A friend sends me a link to an article in the Scientific American, entitled 'An Unethical Ethicist?' I try to read through the intricate morality tale, but all I can think about is the word, ethicist. Why does it stick in my craw?
The word's suffix groups it with physicist, geneticist, classicist, historicist, lyricist, publicist—the OED lists 133 in total, but the others are either compounds or much more obscure. This group, however, is illusory: or rather, it consists of two meaningful groups—those words that derive from nouns and adjectives in –ic, and those that derive from nouns in –ics. Thus: lyric, public, historic, on one side, and physics, genetics, classics, and ethics on the other. Here it will be worth quoting the OED at length, on –ic and –ics:
In English, such words of this class as were in use before 1500 had the singular form, and were usually written, after French, –ique, –ike, as arsmetike, magike, musike, logike (–ique), retorique, mathematique (–ike, –ik), mechanique, economique, ethyque (–ik); this form is retained in arithmetic, logic, magic, music, rhetoric (though logics has also been used). But, from the 15th c., forms in –ics (–iques) occur as names of treatises; and in the second half of the 16th c. this form is found applied to the subject-matter of such treatises, in mathematics, economics, etc. From 1600 onward, this has been the accepted form with names of sciences, as acoustics, conics, dynamics, ethics, linguistics, metaphysics, optics, statics, or matters of practice, as æsthetics, athletics, economics, georgics, gymnastics, politics, tactics.The formation of agent-nouns in –ic is predictable: arithmetic, logic, magic, music and rhetoric all have agents in –ician (although we also have rhetor, straight from the Greek). But –ics is unpredictable. Mathematics has –ician. Economics has not economicist but economist. Linguistics, likewise, has linguist, although curiously, the OED offers linguistician ('One who is versed in linguistics') as opposed to linguist ('One who is skilled in the use of languages', 'A student of language; a philologist', but not a student of linguistics). Athletics has athlete, and gymnastics gymnast. Georgics, of course, has nothing.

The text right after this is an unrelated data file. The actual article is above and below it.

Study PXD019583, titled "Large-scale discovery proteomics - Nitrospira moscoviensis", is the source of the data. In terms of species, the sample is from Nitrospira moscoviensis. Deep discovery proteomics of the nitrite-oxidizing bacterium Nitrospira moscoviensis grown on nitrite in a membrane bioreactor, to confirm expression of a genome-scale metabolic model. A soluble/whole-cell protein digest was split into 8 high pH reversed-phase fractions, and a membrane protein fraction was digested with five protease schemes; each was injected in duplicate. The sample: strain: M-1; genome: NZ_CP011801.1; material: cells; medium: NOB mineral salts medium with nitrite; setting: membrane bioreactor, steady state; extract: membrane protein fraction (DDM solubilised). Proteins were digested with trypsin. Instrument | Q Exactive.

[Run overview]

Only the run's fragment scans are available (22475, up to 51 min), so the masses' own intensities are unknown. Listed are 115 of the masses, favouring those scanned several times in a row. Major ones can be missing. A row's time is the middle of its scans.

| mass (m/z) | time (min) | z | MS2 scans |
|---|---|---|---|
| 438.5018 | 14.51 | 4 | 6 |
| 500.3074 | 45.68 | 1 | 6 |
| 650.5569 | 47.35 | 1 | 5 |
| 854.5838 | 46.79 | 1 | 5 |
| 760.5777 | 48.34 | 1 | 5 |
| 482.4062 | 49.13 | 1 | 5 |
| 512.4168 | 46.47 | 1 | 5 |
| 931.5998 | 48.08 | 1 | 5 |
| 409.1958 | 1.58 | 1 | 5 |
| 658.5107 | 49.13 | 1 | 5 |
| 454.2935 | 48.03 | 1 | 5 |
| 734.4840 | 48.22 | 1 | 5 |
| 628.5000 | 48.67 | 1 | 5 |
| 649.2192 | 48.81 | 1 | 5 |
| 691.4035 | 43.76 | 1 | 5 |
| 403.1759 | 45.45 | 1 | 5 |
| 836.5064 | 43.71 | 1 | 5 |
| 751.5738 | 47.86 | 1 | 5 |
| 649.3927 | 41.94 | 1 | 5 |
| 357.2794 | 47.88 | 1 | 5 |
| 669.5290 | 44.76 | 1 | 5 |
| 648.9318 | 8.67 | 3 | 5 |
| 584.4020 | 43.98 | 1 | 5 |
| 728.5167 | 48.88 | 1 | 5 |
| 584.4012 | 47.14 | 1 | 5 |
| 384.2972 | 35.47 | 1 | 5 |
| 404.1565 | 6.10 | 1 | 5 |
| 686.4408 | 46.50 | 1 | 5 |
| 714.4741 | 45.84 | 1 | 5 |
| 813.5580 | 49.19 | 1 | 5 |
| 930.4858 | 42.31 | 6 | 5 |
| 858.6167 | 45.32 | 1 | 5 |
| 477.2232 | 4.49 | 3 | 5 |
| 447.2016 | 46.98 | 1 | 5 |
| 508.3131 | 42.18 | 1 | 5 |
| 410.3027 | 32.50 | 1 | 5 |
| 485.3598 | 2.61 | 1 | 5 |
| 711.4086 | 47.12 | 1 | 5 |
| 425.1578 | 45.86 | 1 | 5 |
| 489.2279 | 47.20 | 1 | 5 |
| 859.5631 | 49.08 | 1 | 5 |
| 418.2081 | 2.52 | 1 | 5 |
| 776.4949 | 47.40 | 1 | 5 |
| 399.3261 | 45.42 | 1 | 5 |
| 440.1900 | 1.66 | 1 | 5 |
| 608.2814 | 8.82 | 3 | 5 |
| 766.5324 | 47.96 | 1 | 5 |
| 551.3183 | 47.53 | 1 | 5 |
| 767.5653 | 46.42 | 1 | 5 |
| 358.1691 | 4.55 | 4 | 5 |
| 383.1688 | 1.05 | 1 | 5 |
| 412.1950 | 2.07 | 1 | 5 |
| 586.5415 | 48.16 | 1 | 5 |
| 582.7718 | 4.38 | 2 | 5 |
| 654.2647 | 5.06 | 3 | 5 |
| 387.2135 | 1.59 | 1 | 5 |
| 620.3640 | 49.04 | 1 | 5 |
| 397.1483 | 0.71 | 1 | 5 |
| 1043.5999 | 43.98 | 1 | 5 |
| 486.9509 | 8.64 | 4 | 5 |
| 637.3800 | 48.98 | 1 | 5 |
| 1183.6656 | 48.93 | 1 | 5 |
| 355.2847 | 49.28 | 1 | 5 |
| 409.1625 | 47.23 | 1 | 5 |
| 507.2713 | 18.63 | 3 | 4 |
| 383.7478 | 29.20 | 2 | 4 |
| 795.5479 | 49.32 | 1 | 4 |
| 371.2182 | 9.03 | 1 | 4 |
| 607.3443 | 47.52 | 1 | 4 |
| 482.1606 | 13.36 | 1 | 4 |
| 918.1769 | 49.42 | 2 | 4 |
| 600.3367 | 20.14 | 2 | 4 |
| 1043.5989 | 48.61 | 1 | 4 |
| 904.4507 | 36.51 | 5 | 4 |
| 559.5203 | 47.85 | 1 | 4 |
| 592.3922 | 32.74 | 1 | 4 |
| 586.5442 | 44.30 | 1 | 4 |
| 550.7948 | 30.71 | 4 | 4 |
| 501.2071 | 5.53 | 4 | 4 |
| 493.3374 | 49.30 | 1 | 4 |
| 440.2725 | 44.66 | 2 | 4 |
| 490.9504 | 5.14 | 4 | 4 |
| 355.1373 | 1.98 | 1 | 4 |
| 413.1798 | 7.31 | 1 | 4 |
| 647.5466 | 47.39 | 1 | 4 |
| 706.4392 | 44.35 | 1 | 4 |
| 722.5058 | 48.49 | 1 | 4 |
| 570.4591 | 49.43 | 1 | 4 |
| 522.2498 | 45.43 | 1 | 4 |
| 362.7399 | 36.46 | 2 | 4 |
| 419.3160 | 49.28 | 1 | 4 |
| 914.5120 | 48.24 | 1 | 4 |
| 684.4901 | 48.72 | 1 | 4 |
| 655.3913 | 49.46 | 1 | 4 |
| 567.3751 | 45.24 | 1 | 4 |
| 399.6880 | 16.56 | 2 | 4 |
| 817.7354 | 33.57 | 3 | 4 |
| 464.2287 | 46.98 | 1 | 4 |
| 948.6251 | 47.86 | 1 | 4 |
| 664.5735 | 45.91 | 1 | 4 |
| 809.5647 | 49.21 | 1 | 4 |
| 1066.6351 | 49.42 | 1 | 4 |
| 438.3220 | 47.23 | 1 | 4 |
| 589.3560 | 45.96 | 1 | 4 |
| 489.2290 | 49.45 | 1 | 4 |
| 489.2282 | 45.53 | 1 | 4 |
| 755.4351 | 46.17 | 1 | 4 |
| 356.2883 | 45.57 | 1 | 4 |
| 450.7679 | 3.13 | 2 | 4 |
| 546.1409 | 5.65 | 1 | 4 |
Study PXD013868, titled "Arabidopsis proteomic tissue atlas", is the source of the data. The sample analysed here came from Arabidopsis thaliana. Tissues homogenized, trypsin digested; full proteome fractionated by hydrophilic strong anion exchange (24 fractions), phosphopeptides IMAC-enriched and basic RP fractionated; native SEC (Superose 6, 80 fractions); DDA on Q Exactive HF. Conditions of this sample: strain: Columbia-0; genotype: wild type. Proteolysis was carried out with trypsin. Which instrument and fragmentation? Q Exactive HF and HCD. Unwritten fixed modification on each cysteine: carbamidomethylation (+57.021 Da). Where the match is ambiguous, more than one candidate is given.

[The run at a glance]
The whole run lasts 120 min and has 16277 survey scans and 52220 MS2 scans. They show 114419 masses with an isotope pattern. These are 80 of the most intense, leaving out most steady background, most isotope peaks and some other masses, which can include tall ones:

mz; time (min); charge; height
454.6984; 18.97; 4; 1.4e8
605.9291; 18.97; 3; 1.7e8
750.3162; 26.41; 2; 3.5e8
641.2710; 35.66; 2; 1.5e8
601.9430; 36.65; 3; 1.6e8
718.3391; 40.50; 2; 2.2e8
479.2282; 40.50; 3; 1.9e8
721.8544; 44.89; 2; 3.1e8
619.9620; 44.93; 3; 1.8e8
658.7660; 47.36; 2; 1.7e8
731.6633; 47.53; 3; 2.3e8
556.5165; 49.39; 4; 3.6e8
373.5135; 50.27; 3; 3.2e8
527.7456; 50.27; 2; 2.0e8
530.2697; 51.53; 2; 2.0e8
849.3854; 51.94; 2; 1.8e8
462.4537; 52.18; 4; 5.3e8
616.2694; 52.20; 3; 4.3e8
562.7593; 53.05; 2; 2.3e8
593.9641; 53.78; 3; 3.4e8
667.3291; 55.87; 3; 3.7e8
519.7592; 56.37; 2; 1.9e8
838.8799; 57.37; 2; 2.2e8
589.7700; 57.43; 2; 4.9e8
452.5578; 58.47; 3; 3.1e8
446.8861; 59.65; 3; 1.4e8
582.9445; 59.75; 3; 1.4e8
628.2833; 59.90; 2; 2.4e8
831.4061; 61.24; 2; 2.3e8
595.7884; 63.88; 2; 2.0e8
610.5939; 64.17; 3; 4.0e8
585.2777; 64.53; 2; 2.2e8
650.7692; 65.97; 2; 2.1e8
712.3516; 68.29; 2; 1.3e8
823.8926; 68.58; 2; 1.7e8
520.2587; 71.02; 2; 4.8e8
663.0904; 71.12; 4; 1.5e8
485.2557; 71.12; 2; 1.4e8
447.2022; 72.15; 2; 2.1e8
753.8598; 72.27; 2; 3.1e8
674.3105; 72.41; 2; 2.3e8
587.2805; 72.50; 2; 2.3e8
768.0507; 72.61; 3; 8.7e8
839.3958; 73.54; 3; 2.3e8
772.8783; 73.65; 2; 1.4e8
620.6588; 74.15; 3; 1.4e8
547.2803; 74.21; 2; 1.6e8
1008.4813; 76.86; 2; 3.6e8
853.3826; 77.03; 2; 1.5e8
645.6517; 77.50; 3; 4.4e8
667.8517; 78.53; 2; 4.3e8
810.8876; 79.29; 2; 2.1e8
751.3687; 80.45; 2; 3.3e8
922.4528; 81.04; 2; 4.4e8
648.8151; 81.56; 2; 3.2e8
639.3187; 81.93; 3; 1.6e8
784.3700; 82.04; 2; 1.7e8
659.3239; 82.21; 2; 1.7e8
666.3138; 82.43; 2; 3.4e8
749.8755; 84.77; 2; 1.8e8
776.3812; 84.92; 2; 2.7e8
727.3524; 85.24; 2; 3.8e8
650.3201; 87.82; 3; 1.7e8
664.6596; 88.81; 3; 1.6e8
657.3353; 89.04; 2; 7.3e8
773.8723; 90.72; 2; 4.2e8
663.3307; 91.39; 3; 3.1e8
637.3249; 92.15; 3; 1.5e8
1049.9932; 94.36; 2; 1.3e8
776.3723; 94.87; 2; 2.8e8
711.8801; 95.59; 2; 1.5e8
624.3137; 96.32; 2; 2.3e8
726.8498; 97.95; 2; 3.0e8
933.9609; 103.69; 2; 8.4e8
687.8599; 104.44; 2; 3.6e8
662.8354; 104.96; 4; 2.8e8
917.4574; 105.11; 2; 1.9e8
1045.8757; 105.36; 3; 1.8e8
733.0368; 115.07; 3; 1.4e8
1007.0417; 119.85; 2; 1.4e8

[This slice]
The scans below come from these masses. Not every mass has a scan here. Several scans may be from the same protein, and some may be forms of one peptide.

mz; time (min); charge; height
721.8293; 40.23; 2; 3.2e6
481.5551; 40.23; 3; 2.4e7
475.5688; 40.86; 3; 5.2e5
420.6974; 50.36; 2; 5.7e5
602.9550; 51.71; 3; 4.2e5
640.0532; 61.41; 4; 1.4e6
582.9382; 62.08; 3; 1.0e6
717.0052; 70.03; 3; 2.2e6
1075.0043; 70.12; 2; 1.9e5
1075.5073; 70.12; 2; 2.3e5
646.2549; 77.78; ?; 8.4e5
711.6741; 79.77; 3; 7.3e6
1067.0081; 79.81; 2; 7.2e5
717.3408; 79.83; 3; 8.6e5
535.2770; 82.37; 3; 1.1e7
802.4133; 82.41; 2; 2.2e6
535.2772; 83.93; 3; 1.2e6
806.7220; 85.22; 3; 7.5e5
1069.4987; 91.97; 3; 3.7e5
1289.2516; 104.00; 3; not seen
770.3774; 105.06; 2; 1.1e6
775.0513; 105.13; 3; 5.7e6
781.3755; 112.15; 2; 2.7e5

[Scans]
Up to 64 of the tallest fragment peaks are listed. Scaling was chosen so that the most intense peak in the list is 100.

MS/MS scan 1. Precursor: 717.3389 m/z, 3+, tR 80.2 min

But hold on a moment; let's look at these groupings. Are we really to say that 'æsthetics, athletics, economics, georgics, gymnastics, politics, tactics' go together as 'matters of practice', as opposed to 'sciences'? Surely aesthetics and politics sit neatly next to ethics, just as economics fits next to linguistics. The streamlining of categories is beginning to look like a mess.
Still worse when we examine types of agents themselves. The politician is the man who practices politics, while the politicist—there are citations old and new in the OED—is the man who studies it. But the aesthetician, like the aestheticist, is the man who studies aesthetics; the practicer is the aesthete, which in turn goes formally with athlete. Metaphysics has been studied both by metaphysicians and, less recently, by metaphysicists. The criteria for –icist as against –ician appears bound neither to form nor to function. Rules collapse.
Before I began thinking about this in detail, ethicist stuck in my craw because its suffix seemed to give it a legitimacy as a technical discipline, like physicist and geneticist. But the whole point about ethics, to me, is that it is utterly lacking such an apparatus, despite the efforts of generations. To say 'I'm a physicist' is to identify not just your profession, but your body of knowledge—your scientia. But to say 'I'm an ethicist' is to identify only a profession: your body of knowledge can be no different to that of another. The very notion of an ethicist seemed, and I think still seems, incoherent to me: at best he could be reduced to a policy-maker, a jurist, a counsellor, or a bloviator. Hence the Wiki list of ethicists is really just a list of thinkers, or even more blandly, of people.
If we consult the OED on ethicist, we are in for a surprise. The first thing it says is '= ETHICIAN'. Indeed, ethician is attested earlier, from 1889, whereas ethicist appears only in 1891. French, by way of comparison, seems more comfortable with éthicien than with éthiciste, although the Trésor lists neither. Ethician seemed to fit better with aesthetician and metaphysician. We all have our ethics, our aesthetics and our metaphysics; none has validity as an objective scientia. And so one wants the morphology to reflect the conceptual agreement: one wants a stricter distinction between –icist and –ician.
But, damn it, there are mathematicians, physicians, technicians and all the rest. Language betrays me. It always does.